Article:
· News

Labour would extend bankers’ bonus clawback to 10 years

The Labour party would extend the clawback period of banker’s bonuses to 10 years, shadow chancellor Ed Balls has said.

Under the current rules, bankers who are guilty of misconduct can be forced to pay back their bonuses up to seven years after they've been received. But Balls said he thinks seven years is “too weak”, and that extending the period would ensure bankers behaving inappropriately “pay the price”.

“The current proposals to claw back bonuses are too weak and do not cover a long enough period of time,” he said. “We will ensure people involved in misbehaviour and misconduct would have to give back their bonuses for at least a decade after they have been paid out.”

The plans were proposed ahead of the publication of Labour’s banking reform paper, which is released next week.

The Bank of England extended the clawback period last year to tackle misconduct such as rigging interest rates and reckless risk-taking, which can take years to emerge.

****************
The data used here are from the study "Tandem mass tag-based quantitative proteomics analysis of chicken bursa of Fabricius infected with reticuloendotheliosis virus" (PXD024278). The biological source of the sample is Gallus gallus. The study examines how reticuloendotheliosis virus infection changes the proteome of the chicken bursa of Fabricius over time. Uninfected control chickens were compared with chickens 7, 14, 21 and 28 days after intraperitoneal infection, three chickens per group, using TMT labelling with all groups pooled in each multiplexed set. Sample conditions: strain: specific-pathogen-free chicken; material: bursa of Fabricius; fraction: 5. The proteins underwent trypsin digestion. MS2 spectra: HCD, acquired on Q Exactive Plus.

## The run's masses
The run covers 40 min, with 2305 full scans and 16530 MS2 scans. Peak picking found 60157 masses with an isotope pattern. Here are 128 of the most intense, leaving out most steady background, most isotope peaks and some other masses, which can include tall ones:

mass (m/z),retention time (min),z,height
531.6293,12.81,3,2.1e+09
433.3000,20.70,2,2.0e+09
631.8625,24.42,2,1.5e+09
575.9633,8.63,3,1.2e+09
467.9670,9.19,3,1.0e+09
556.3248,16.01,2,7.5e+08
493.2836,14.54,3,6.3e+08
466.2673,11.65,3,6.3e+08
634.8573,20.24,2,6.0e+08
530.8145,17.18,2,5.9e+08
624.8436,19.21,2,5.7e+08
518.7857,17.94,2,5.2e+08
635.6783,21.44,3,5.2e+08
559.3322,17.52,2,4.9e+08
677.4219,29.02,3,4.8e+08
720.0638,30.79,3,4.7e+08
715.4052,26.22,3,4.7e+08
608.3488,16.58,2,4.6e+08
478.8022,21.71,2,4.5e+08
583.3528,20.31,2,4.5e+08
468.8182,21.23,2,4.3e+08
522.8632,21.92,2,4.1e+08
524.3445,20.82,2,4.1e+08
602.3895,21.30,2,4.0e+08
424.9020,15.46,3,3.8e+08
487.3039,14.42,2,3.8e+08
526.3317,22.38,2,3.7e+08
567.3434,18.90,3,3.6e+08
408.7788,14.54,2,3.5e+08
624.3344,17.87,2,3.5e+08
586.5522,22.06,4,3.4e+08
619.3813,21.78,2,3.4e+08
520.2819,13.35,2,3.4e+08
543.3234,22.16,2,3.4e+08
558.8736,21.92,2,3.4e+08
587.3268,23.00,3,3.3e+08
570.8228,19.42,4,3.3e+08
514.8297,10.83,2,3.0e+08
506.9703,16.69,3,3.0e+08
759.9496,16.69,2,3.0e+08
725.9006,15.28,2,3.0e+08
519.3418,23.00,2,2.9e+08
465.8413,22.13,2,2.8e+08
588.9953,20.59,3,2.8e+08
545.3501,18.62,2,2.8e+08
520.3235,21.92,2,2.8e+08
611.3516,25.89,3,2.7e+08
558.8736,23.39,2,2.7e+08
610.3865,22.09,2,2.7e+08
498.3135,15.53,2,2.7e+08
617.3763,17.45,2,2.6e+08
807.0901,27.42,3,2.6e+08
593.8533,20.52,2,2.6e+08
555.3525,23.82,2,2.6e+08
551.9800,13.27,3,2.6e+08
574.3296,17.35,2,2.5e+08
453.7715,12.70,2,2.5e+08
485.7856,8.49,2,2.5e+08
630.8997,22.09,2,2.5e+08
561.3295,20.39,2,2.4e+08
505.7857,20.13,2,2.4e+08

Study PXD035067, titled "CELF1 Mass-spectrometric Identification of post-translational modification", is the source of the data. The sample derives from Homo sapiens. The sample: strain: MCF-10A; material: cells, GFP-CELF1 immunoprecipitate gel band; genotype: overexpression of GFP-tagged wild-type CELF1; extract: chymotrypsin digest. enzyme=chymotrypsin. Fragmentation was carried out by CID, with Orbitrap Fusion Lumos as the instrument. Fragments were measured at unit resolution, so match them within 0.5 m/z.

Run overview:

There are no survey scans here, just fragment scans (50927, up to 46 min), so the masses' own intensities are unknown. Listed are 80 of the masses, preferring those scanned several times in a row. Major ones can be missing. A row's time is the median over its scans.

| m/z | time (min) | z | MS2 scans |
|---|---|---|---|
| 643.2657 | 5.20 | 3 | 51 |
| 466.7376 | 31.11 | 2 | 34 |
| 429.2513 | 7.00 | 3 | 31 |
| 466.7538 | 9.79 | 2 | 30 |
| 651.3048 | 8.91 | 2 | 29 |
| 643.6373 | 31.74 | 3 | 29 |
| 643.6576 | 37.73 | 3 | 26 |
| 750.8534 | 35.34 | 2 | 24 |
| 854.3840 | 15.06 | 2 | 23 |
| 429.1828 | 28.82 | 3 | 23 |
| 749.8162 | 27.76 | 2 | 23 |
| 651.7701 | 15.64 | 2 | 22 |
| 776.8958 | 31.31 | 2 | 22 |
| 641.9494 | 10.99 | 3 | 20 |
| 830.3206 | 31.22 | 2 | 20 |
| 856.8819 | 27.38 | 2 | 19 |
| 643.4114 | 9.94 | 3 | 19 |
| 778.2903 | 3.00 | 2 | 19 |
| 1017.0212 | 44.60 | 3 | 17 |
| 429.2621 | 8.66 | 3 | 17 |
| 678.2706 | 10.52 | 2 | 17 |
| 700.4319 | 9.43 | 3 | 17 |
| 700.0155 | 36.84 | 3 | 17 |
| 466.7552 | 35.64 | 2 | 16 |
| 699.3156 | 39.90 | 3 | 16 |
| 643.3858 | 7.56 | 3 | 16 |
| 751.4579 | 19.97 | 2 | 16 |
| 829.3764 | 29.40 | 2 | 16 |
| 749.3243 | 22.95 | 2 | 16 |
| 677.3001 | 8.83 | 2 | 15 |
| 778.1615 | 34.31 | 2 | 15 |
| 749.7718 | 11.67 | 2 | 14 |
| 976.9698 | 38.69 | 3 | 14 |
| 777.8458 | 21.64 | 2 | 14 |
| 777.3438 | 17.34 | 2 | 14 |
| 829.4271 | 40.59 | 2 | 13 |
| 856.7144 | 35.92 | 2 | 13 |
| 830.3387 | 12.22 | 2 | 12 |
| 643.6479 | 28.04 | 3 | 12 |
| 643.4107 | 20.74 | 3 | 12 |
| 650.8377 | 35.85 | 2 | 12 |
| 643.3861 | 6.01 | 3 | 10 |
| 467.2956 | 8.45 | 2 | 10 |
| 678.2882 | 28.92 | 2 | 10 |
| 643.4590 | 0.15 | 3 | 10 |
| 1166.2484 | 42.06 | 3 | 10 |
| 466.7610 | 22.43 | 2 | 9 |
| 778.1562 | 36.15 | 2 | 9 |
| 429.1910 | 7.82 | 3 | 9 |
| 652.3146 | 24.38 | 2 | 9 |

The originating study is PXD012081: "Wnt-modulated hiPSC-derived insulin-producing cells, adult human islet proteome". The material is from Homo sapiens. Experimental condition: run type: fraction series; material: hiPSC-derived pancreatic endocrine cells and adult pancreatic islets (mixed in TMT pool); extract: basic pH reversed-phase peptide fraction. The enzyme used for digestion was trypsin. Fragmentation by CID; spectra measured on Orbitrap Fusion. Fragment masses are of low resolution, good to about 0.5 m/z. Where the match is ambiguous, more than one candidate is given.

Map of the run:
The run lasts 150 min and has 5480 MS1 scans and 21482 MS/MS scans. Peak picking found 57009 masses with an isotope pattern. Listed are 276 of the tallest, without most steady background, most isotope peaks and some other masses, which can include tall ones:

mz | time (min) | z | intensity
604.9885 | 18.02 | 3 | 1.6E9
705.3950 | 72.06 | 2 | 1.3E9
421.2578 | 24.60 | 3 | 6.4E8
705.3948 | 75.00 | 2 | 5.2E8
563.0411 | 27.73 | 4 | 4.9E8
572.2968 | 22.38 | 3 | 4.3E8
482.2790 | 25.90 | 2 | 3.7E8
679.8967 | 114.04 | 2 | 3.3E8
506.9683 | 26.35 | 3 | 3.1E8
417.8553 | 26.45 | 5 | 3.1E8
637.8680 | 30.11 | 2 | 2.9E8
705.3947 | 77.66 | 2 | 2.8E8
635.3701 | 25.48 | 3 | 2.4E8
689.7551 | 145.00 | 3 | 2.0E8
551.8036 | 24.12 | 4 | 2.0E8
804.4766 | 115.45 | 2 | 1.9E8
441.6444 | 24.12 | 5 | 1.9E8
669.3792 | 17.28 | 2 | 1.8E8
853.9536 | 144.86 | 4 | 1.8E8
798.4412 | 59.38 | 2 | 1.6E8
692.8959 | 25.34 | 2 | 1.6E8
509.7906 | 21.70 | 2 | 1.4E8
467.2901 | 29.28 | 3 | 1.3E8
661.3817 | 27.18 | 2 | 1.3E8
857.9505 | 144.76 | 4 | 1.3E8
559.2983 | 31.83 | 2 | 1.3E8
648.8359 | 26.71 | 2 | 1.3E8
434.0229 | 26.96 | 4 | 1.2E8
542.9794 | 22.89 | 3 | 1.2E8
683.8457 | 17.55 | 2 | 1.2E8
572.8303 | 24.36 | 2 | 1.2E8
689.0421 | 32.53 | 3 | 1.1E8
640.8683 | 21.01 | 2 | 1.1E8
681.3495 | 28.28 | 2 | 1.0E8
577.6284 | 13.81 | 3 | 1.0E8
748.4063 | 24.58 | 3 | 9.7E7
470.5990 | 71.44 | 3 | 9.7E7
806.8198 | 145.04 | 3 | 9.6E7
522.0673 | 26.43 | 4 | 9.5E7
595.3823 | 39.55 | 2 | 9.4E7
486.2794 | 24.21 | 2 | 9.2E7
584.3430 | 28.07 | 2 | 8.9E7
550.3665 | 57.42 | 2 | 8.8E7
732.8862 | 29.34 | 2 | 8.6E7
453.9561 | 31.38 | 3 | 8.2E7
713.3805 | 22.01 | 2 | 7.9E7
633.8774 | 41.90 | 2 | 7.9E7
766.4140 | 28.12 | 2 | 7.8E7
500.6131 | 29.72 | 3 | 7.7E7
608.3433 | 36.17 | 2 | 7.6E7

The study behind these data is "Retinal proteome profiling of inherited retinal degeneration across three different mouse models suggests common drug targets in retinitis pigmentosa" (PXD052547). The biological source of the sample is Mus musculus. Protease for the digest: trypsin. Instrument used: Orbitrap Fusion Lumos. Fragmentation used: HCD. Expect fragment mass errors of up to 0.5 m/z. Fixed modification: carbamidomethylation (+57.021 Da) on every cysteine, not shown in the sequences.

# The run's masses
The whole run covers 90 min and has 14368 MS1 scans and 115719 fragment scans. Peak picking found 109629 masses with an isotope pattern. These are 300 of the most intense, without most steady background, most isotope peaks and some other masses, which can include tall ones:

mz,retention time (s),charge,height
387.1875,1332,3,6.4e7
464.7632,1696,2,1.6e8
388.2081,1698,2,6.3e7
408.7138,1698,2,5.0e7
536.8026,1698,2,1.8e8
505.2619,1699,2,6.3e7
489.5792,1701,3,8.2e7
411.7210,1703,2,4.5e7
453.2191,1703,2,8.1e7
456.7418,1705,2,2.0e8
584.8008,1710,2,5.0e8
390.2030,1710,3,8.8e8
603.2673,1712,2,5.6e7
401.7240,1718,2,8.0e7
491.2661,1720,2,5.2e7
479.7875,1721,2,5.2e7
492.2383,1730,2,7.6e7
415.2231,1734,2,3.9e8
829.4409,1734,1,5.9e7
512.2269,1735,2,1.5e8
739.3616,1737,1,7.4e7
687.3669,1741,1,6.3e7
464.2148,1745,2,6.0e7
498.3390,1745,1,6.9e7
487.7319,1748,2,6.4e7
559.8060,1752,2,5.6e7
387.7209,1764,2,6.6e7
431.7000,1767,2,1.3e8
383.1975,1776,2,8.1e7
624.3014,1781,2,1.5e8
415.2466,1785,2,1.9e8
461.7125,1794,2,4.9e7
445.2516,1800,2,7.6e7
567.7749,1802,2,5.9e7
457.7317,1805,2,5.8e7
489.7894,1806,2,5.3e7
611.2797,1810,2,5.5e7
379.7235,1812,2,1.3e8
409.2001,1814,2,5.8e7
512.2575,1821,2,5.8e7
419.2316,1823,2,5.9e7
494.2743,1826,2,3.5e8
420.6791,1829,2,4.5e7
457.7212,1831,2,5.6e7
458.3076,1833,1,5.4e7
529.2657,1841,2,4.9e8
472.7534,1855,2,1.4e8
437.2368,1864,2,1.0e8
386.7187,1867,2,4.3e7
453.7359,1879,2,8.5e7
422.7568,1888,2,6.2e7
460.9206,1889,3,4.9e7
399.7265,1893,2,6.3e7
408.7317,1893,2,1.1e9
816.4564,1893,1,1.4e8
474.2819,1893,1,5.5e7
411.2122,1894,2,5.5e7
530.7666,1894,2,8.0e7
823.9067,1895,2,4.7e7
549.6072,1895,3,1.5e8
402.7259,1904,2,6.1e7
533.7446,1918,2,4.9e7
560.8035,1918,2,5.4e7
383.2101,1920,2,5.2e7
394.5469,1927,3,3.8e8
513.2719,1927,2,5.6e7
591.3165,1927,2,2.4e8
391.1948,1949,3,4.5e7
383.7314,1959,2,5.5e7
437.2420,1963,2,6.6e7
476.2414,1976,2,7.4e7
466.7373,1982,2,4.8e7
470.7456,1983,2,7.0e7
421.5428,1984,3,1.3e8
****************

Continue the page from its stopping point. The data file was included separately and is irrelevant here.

Ed Balls used the recent allegations around HSBC's Swiss banking arm as an example that “wrongdoing can take years to uncover”.

“After so many scandals we need major reforms and long-term cultural change to restore trust and ensure our banks start working for consumers and businesses again,” he added.

The party also announced that it would require banks to publish the number of employees earning more than £1 million, if it wins the general election.